I am not recommending that you speculate with any portion of your portfolio. However, recognizing that some investors like to speculate with a small portion of their assets, set out below are thoughts on how to better avoid the unnecessary and uncompensated risks embedded in many speculative investments.
As a starting point, regulators such as the SEC have checklists on their websites you should review. These checklists instruct you to make sure the salesperson is licensed, stay away from investment pitches that promise high and consistent returns with low risks, avoid investing in secret strategies, and be wary of sales pitches that create a sense of urgency or exclusivity.
Additionally, from my perspective, your decision to invest in a high risk “flyer” should NOT be based on a recommendation from a friend or professional. Suspect investments are often sold by promoters that spend significant time cultivating relationships with credible people and organizations.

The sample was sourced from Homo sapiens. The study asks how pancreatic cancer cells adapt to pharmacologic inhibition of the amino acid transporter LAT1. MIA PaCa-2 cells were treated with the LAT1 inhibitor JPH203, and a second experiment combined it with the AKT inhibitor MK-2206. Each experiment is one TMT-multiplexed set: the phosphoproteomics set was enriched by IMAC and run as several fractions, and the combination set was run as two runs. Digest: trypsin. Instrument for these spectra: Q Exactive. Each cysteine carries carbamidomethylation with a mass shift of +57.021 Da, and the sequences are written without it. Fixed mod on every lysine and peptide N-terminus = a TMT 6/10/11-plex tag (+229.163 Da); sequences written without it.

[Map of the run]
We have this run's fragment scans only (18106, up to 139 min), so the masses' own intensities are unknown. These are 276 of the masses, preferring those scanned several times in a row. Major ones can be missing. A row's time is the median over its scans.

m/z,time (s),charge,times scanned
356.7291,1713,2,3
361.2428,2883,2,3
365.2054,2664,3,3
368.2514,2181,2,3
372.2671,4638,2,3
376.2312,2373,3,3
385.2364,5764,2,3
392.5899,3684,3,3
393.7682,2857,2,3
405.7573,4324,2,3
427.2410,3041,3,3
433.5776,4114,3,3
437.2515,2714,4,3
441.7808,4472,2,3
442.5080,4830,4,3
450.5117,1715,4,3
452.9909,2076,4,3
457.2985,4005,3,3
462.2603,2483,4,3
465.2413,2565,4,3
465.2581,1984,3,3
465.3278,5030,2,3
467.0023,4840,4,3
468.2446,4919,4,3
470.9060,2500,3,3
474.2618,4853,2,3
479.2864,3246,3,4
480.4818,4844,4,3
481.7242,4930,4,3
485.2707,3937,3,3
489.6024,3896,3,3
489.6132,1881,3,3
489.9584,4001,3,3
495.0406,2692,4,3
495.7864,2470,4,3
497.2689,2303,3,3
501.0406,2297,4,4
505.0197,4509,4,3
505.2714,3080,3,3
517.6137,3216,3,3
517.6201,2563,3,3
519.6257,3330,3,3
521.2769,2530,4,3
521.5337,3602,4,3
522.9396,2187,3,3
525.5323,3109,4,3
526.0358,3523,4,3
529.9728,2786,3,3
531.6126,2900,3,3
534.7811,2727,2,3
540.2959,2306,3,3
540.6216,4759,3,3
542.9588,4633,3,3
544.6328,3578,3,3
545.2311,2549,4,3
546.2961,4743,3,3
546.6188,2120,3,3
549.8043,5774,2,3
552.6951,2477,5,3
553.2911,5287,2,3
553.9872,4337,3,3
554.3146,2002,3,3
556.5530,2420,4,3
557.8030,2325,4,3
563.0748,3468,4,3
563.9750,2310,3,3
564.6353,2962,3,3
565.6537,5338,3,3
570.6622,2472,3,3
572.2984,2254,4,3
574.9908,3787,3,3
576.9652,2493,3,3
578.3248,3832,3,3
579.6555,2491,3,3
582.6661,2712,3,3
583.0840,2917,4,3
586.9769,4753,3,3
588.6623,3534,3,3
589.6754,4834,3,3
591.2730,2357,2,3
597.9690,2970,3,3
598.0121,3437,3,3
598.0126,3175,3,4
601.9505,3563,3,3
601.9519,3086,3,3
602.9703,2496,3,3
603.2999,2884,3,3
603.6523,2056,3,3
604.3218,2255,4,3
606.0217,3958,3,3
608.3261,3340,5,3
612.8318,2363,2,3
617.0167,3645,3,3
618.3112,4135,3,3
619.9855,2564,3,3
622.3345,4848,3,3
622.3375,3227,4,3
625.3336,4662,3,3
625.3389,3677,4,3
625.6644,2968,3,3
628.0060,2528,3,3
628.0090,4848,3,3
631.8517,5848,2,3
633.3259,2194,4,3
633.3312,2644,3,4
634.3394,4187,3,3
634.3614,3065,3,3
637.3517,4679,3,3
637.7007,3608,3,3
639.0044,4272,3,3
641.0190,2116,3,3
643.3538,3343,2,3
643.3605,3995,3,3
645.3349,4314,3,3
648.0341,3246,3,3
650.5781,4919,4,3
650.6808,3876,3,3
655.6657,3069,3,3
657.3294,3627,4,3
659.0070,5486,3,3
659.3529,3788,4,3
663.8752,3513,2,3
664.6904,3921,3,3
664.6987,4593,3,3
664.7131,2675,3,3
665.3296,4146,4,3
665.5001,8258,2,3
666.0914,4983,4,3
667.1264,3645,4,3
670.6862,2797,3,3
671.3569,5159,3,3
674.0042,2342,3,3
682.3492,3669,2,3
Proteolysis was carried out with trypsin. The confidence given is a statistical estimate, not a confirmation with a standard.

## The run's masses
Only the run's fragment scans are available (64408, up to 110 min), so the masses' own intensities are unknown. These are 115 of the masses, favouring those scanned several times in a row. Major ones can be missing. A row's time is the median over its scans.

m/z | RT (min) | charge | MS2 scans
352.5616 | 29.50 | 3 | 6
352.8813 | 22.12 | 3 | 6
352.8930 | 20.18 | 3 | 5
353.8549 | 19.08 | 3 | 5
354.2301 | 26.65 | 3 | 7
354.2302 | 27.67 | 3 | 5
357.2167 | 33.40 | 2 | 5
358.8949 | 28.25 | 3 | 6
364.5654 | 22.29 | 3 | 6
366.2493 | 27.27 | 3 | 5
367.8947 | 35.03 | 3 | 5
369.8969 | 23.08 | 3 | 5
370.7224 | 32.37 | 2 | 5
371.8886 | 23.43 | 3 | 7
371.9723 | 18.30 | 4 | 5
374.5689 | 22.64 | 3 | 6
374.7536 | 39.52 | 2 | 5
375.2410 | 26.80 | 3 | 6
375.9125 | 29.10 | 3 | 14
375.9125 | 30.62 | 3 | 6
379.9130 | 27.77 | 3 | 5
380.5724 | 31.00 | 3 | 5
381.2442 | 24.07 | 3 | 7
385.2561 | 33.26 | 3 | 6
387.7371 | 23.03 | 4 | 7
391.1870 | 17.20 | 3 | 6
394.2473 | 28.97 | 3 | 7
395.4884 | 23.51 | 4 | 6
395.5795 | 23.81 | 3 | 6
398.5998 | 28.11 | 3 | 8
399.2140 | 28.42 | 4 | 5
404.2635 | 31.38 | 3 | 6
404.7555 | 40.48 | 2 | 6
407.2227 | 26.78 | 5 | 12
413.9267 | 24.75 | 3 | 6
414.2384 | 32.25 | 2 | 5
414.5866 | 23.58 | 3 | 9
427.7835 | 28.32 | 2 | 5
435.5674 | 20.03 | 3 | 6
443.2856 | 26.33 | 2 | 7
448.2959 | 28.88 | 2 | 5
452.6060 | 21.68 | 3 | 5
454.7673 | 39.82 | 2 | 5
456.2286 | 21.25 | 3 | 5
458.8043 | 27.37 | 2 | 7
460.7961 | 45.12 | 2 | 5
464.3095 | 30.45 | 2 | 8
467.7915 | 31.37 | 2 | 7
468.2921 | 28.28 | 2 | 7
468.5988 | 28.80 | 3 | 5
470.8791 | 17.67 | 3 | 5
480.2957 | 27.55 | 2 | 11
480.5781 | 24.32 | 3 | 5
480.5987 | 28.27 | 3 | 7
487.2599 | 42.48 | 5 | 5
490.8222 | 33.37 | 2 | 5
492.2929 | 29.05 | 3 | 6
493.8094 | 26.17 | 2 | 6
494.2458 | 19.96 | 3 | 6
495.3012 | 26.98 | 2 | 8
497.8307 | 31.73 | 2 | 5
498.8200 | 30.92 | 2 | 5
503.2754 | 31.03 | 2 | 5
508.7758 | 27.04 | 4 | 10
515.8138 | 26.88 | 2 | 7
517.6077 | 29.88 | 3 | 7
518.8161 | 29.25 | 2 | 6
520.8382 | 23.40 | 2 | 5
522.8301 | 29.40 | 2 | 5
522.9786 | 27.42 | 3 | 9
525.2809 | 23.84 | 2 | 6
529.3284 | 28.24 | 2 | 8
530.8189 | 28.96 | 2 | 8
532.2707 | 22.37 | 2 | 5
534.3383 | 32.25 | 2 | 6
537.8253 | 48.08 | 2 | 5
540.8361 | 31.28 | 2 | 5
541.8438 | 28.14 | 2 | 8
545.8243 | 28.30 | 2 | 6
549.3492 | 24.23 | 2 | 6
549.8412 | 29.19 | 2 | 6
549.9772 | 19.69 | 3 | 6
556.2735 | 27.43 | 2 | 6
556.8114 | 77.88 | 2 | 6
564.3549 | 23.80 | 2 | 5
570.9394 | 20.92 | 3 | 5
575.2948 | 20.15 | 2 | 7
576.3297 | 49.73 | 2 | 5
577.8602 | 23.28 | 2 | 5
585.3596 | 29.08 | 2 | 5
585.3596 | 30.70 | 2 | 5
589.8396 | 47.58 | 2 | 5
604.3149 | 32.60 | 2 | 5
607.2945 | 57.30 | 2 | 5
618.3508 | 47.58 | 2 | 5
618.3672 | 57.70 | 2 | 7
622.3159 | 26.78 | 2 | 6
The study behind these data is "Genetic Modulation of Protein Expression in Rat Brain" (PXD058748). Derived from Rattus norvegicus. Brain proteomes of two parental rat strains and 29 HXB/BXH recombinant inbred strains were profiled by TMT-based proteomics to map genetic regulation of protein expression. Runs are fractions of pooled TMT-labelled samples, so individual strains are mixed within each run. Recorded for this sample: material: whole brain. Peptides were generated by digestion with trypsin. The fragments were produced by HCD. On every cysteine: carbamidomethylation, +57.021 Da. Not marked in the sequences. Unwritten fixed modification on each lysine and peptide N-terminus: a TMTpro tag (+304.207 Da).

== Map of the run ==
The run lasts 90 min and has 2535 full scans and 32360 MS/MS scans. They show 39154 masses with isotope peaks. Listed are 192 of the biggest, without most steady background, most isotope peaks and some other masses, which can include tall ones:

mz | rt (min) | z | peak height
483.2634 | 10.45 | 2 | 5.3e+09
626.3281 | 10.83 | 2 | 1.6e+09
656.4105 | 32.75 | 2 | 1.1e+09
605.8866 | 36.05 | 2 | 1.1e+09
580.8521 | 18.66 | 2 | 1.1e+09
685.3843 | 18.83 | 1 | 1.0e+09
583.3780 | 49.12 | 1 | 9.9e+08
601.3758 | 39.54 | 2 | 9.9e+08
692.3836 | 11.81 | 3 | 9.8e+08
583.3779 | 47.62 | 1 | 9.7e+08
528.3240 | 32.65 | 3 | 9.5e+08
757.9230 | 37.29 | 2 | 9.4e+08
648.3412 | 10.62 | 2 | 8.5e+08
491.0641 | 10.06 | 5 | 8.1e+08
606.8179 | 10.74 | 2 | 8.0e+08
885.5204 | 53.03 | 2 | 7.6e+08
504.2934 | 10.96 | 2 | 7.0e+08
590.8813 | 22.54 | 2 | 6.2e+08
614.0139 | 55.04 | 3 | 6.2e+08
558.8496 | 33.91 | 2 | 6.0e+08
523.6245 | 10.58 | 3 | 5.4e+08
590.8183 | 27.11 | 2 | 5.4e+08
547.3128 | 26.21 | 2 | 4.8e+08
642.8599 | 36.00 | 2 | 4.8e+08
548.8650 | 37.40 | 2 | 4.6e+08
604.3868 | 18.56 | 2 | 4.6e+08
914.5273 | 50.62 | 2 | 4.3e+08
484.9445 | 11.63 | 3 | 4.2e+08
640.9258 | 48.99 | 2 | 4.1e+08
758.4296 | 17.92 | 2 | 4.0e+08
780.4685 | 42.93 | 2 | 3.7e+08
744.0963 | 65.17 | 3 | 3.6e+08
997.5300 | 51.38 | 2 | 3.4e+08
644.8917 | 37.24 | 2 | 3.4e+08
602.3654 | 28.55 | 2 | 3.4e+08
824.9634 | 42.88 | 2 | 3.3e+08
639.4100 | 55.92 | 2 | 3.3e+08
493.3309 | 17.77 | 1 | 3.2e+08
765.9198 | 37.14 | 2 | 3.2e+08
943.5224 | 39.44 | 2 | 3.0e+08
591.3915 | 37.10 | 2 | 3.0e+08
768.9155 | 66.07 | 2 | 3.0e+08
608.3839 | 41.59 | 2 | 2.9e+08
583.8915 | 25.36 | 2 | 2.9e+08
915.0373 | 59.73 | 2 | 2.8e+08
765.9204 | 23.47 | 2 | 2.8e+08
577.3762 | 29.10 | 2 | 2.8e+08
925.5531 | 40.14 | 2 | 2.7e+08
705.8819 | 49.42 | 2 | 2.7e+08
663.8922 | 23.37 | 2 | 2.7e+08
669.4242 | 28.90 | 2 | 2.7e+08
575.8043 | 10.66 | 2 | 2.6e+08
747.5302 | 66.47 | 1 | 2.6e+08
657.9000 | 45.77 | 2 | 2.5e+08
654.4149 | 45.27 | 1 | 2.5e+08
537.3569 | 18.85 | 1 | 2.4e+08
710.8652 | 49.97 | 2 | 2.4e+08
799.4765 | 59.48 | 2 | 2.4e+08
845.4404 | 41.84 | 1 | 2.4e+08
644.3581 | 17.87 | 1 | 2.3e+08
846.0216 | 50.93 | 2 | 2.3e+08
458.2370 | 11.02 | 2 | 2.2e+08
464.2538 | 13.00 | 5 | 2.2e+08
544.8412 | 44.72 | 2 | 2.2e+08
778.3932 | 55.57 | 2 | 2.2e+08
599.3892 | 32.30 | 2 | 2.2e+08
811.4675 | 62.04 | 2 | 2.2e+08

Likewise, your due diligence should NOT be dependent on the pitch from the promoter or salesperson recommending the investment. Many investors who speak with our office after being ripped off acknowledge they relied exclusively on what the seller and/or promoter told them.
I recommend the due diligence protocol for any speculative investing include the following:
1. Research whether the investment has any red flags indicating it might just be a scam disguised as an investment;
2. Research whether…